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I would like to assign the jQuery click-function for all elements in an array. But additionally, I need to access the array from within the click-function. The source will hopefully make it clearer:

for (var i=0; i<mybox.myarray.length; i++) {
    mybox.myarray[i].jqelem.click(function(event, mybox) {  
        event.preventDefault();
        doStuffWithParameter(mybox);    
    });
}   

// mybox is a JavaScript object (not jQuery-element!), myarray is an array, jqelem is a jQueryelement ala $("div.myclass");

The problem seems to be with function(event, mybox), apparently that doesn't work, i.e. mybox is unknown within the function. I think I 'kind of' understand why it cannot work this way, but how can this be achieved?

PS: I'm basically just doing it to save me from typing it manually for all array-elements.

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3 Answers 3

Just remove the (useless) second callback function parameter named mybox.

If mybox is in scope in the outer block, it'll be in scope in the inner callback function too!

Should you need to know the appropriate value of i in the callback then you can do event registration-time binding:

for (var i=0; i<mybox.myarray.length; i++) {
    mybox.myarray[i].jqelem.click({i: i}, function(event) {  
        // use "event.data.i" to access i's value
        var my_i = event.data.i;
    });
}   

The map {i : i} corresponds with the eventData parameter in the jQuery .click() documentation.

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Thank you, I didn't know that. My actual problem was related to using the i within the inner function tough, and ShankarSangoli's answer solved it for me. –  Ben Aug 1 '11 at 19:17
    
@Ben but your code hasn't got i in the inner function...? –  Alnitak Aug 1 '11 at 19:18

When your click handler gets called, the first argument is the event data. jQuery doesn't pass in a second argument.

Update: Using closure to get to mybox object (notice I removed the 2nd argument)

for (var i=0; i<mybox.myarray.length; i++) {
    mybox.myarray[i].jqelem.click(function(event) { 
        event.preventDefault();
        // here's the trick to get the correct i
        (function(item) {
               return function() {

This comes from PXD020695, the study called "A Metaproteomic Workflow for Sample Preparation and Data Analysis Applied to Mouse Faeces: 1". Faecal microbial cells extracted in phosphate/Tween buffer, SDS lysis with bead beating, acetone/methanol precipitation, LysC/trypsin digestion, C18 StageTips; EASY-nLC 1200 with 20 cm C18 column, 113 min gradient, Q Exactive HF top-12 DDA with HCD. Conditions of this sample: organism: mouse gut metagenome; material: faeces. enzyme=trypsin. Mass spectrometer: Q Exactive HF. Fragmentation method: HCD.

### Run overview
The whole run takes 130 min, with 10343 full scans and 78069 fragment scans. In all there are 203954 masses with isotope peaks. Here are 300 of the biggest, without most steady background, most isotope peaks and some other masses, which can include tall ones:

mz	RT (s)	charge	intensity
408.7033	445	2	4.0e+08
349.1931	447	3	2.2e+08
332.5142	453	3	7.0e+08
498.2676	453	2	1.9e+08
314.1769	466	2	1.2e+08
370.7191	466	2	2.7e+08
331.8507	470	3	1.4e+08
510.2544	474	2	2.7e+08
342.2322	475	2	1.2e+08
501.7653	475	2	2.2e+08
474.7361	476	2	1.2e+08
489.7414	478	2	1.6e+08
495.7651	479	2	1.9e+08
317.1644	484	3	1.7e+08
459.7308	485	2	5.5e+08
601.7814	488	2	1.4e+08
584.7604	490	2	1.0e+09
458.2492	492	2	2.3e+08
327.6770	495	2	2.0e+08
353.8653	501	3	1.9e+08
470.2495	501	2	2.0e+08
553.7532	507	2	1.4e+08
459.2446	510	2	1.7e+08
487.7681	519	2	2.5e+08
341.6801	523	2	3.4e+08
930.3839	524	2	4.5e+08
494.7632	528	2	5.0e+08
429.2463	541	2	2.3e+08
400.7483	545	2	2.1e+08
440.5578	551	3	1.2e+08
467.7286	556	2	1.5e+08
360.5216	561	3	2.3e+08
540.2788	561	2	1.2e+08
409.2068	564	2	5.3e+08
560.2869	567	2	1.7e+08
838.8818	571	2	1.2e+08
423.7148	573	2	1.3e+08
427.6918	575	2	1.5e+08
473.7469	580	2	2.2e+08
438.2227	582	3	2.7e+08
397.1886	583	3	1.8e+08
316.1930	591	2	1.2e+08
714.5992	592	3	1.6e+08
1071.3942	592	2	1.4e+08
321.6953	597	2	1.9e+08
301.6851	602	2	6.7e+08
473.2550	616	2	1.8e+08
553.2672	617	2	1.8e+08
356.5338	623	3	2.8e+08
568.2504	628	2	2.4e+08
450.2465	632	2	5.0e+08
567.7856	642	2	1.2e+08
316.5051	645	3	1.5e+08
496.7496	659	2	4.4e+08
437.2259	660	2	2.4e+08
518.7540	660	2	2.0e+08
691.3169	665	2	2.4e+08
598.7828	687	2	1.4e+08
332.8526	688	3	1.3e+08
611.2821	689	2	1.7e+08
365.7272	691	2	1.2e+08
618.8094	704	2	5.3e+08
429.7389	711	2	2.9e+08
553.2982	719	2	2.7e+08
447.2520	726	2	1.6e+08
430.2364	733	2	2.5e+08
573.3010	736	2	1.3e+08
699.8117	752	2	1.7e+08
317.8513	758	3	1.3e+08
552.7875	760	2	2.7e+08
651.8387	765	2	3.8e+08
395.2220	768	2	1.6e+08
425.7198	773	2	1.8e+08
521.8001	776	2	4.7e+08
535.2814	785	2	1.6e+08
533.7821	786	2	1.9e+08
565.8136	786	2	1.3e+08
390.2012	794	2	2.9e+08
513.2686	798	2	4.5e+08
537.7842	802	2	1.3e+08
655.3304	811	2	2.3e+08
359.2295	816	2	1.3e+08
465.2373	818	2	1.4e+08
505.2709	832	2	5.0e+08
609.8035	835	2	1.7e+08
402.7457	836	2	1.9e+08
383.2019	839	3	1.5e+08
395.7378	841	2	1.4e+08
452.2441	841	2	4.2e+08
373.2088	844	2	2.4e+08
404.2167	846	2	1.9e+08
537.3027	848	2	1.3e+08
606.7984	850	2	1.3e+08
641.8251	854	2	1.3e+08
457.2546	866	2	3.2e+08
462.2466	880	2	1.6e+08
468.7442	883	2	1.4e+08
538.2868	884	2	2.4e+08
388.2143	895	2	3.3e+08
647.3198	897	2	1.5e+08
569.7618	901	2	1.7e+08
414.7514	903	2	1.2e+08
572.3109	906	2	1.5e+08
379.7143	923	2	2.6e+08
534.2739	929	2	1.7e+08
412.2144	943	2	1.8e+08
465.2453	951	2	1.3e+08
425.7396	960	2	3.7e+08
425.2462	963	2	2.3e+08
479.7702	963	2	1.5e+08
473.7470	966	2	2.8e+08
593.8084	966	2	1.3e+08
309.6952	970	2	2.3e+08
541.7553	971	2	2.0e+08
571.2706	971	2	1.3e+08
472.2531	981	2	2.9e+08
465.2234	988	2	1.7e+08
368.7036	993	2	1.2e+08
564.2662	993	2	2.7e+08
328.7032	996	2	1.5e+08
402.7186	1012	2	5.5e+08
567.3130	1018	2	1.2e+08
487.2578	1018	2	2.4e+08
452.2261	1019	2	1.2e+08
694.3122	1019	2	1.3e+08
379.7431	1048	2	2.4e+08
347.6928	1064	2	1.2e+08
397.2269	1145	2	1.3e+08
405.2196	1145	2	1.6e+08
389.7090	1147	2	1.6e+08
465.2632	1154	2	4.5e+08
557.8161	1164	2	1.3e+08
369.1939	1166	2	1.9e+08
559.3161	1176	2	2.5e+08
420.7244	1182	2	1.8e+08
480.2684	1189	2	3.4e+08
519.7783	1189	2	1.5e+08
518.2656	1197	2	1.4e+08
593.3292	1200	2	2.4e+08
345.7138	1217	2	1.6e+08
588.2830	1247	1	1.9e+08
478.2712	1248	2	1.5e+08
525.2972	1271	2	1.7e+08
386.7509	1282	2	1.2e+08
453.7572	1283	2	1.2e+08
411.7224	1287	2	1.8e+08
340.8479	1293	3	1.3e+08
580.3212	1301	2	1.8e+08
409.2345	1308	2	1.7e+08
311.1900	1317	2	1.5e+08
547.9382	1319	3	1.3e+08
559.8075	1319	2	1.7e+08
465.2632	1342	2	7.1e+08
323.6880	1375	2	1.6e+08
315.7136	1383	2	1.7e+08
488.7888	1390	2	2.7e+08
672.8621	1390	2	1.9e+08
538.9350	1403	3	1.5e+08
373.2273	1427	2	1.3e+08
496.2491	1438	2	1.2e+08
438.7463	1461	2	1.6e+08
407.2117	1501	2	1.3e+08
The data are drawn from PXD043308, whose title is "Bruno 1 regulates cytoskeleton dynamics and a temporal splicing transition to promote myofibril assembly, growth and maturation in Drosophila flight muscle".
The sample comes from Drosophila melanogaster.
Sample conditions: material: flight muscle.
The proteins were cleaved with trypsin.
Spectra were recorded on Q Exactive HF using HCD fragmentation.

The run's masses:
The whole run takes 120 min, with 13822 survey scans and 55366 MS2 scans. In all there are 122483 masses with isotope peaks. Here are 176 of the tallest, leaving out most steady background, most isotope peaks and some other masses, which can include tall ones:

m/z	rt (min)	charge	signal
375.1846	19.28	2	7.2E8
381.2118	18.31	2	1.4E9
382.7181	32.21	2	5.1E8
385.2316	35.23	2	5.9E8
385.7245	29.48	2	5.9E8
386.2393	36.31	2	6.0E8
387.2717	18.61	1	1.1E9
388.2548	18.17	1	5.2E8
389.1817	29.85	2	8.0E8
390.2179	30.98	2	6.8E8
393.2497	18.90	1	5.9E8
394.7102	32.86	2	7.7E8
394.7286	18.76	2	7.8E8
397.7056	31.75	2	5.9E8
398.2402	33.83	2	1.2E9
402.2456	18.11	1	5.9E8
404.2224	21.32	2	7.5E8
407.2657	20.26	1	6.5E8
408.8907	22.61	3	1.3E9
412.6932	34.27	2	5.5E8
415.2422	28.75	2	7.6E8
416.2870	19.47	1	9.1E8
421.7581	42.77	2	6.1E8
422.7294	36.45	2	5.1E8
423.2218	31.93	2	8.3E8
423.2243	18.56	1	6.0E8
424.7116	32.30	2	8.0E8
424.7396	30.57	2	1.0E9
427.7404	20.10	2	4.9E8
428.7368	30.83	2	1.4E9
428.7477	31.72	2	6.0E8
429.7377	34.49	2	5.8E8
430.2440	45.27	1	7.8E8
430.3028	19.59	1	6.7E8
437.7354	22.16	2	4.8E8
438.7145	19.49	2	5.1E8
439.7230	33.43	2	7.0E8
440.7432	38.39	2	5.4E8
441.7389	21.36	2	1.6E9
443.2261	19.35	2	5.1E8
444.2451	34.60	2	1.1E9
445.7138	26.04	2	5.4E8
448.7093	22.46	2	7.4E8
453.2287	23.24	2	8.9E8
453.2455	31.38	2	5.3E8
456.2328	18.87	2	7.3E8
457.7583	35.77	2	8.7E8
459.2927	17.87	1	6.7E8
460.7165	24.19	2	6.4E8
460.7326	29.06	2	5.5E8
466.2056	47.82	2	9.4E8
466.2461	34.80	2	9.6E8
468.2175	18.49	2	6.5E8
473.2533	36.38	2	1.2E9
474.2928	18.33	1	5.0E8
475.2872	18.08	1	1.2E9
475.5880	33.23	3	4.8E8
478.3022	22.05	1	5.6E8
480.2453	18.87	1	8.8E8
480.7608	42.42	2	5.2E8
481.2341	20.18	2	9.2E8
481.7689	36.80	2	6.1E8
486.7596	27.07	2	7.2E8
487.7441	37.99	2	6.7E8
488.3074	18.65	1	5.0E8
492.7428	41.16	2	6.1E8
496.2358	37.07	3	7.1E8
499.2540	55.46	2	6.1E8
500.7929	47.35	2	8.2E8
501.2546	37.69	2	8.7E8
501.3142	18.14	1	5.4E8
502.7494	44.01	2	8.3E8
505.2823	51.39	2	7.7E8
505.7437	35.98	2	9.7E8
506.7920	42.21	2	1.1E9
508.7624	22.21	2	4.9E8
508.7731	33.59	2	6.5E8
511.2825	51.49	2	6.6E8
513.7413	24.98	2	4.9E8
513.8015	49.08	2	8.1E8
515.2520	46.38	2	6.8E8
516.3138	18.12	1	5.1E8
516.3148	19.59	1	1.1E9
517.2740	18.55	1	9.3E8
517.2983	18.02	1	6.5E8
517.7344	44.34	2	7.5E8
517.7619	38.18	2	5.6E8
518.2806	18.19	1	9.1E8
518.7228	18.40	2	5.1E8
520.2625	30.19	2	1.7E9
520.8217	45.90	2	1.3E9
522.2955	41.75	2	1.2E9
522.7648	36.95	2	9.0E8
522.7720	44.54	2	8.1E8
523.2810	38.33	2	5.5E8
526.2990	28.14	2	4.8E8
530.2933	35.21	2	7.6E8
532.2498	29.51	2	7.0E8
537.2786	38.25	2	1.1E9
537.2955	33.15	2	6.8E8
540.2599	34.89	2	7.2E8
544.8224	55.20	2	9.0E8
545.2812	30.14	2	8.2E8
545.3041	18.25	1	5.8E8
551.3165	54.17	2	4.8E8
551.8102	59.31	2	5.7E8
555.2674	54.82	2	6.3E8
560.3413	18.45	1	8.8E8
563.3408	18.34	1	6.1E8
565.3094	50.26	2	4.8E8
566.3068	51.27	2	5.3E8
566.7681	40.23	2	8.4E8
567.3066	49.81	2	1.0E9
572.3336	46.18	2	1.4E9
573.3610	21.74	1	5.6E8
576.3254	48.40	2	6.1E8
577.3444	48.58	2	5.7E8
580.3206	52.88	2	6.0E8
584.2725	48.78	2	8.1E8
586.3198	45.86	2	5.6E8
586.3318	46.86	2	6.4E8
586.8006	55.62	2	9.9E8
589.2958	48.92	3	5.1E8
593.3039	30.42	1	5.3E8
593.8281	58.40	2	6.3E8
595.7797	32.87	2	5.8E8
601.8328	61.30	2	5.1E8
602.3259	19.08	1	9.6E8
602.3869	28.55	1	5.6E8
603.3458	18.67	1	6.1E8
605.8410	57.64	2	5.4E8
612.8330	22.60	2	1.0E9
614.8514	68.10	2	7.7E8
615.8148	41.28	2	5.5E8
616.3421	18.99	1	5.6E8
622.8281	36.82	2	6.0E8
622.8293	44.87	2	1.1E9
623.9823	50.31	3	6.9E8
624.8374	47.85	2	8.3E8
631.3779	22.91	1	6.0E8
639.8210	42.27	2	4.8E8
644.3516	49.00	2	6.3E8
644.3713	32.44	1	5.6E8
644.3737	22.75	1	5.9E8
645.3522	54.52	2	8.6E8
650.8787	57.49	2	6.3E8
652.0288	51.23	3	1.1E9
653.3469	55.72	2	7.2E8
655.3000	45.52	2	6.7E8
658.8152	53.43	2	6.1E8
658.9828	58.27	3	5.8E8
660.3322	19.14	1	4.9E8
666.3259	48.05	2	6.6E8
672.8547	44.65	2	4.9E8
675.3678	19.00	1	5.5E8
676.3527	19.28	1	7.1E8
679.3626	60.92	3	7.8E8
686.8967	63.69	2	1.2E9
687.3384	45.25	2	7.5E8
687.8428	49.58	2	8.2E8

doStuffWithParameter(mybox.myarray[item]);
               };
         })(i);

        // you can access any object from parent scope here 
        // (except i, to get to right i, you need another trick), 
        // effectively creating a closure   
        // e.g. doOtherStuff(myarray)
    });
}

Read more on closures here: http://jibbering.com/faq/notes/closures/
and here: How do JavaScript closures work?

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You're misunderstanding my question. I don't want the DOM element, I want the object. ´mybox´ is a JavaScript object, not a jQuery-element! –  Ben Aug 1 '11 at 19:01
    
Even simpler: See my update –  Mrchief Aug 1 '11 at 19:03
    
In your update, have you just removed the 2nd parameter? Cauz that doesn't do it for me. mybox is then unknown within the function. –  Ben Aug 1 '11 at 19:08
    
No it is not. I just edited my answer to explain what's going on. –  Mrchief Aug 1 '11 at 19:09
    
Oh, then this must be because I'm using doStuffWithParameter(mybox.myarray[i]); in my actual code? So how can I solve that? –  Ben Aug 1 '11 at 19:11

You can take help of jquery data attributes

for (var i=0; i<mybox.myarray.length; i++) {
    mybox.myarray[i].jqelem.data("arrayIndex", i).click(function(event) {  
        event.preventDefault();
        doStuffWithParameter(mybox.myarray[$(this).data("arrayIndex")]);    
    });
}   
share|improve this answer
    
Thank you, that solved my problem. –  Ben Aug 1 '11 at 19:20
    
technically this answer is still incorrect - the extra callback function parameter will mask the real variable in the outer scope. –  Alnitak Aug 1 '11 at 19:30
    
Oh yeah I missed to remove that parameter, thanks @Alnitak I have edited my answer. –  ShankarSangoli Aug 1 '11 at 19:37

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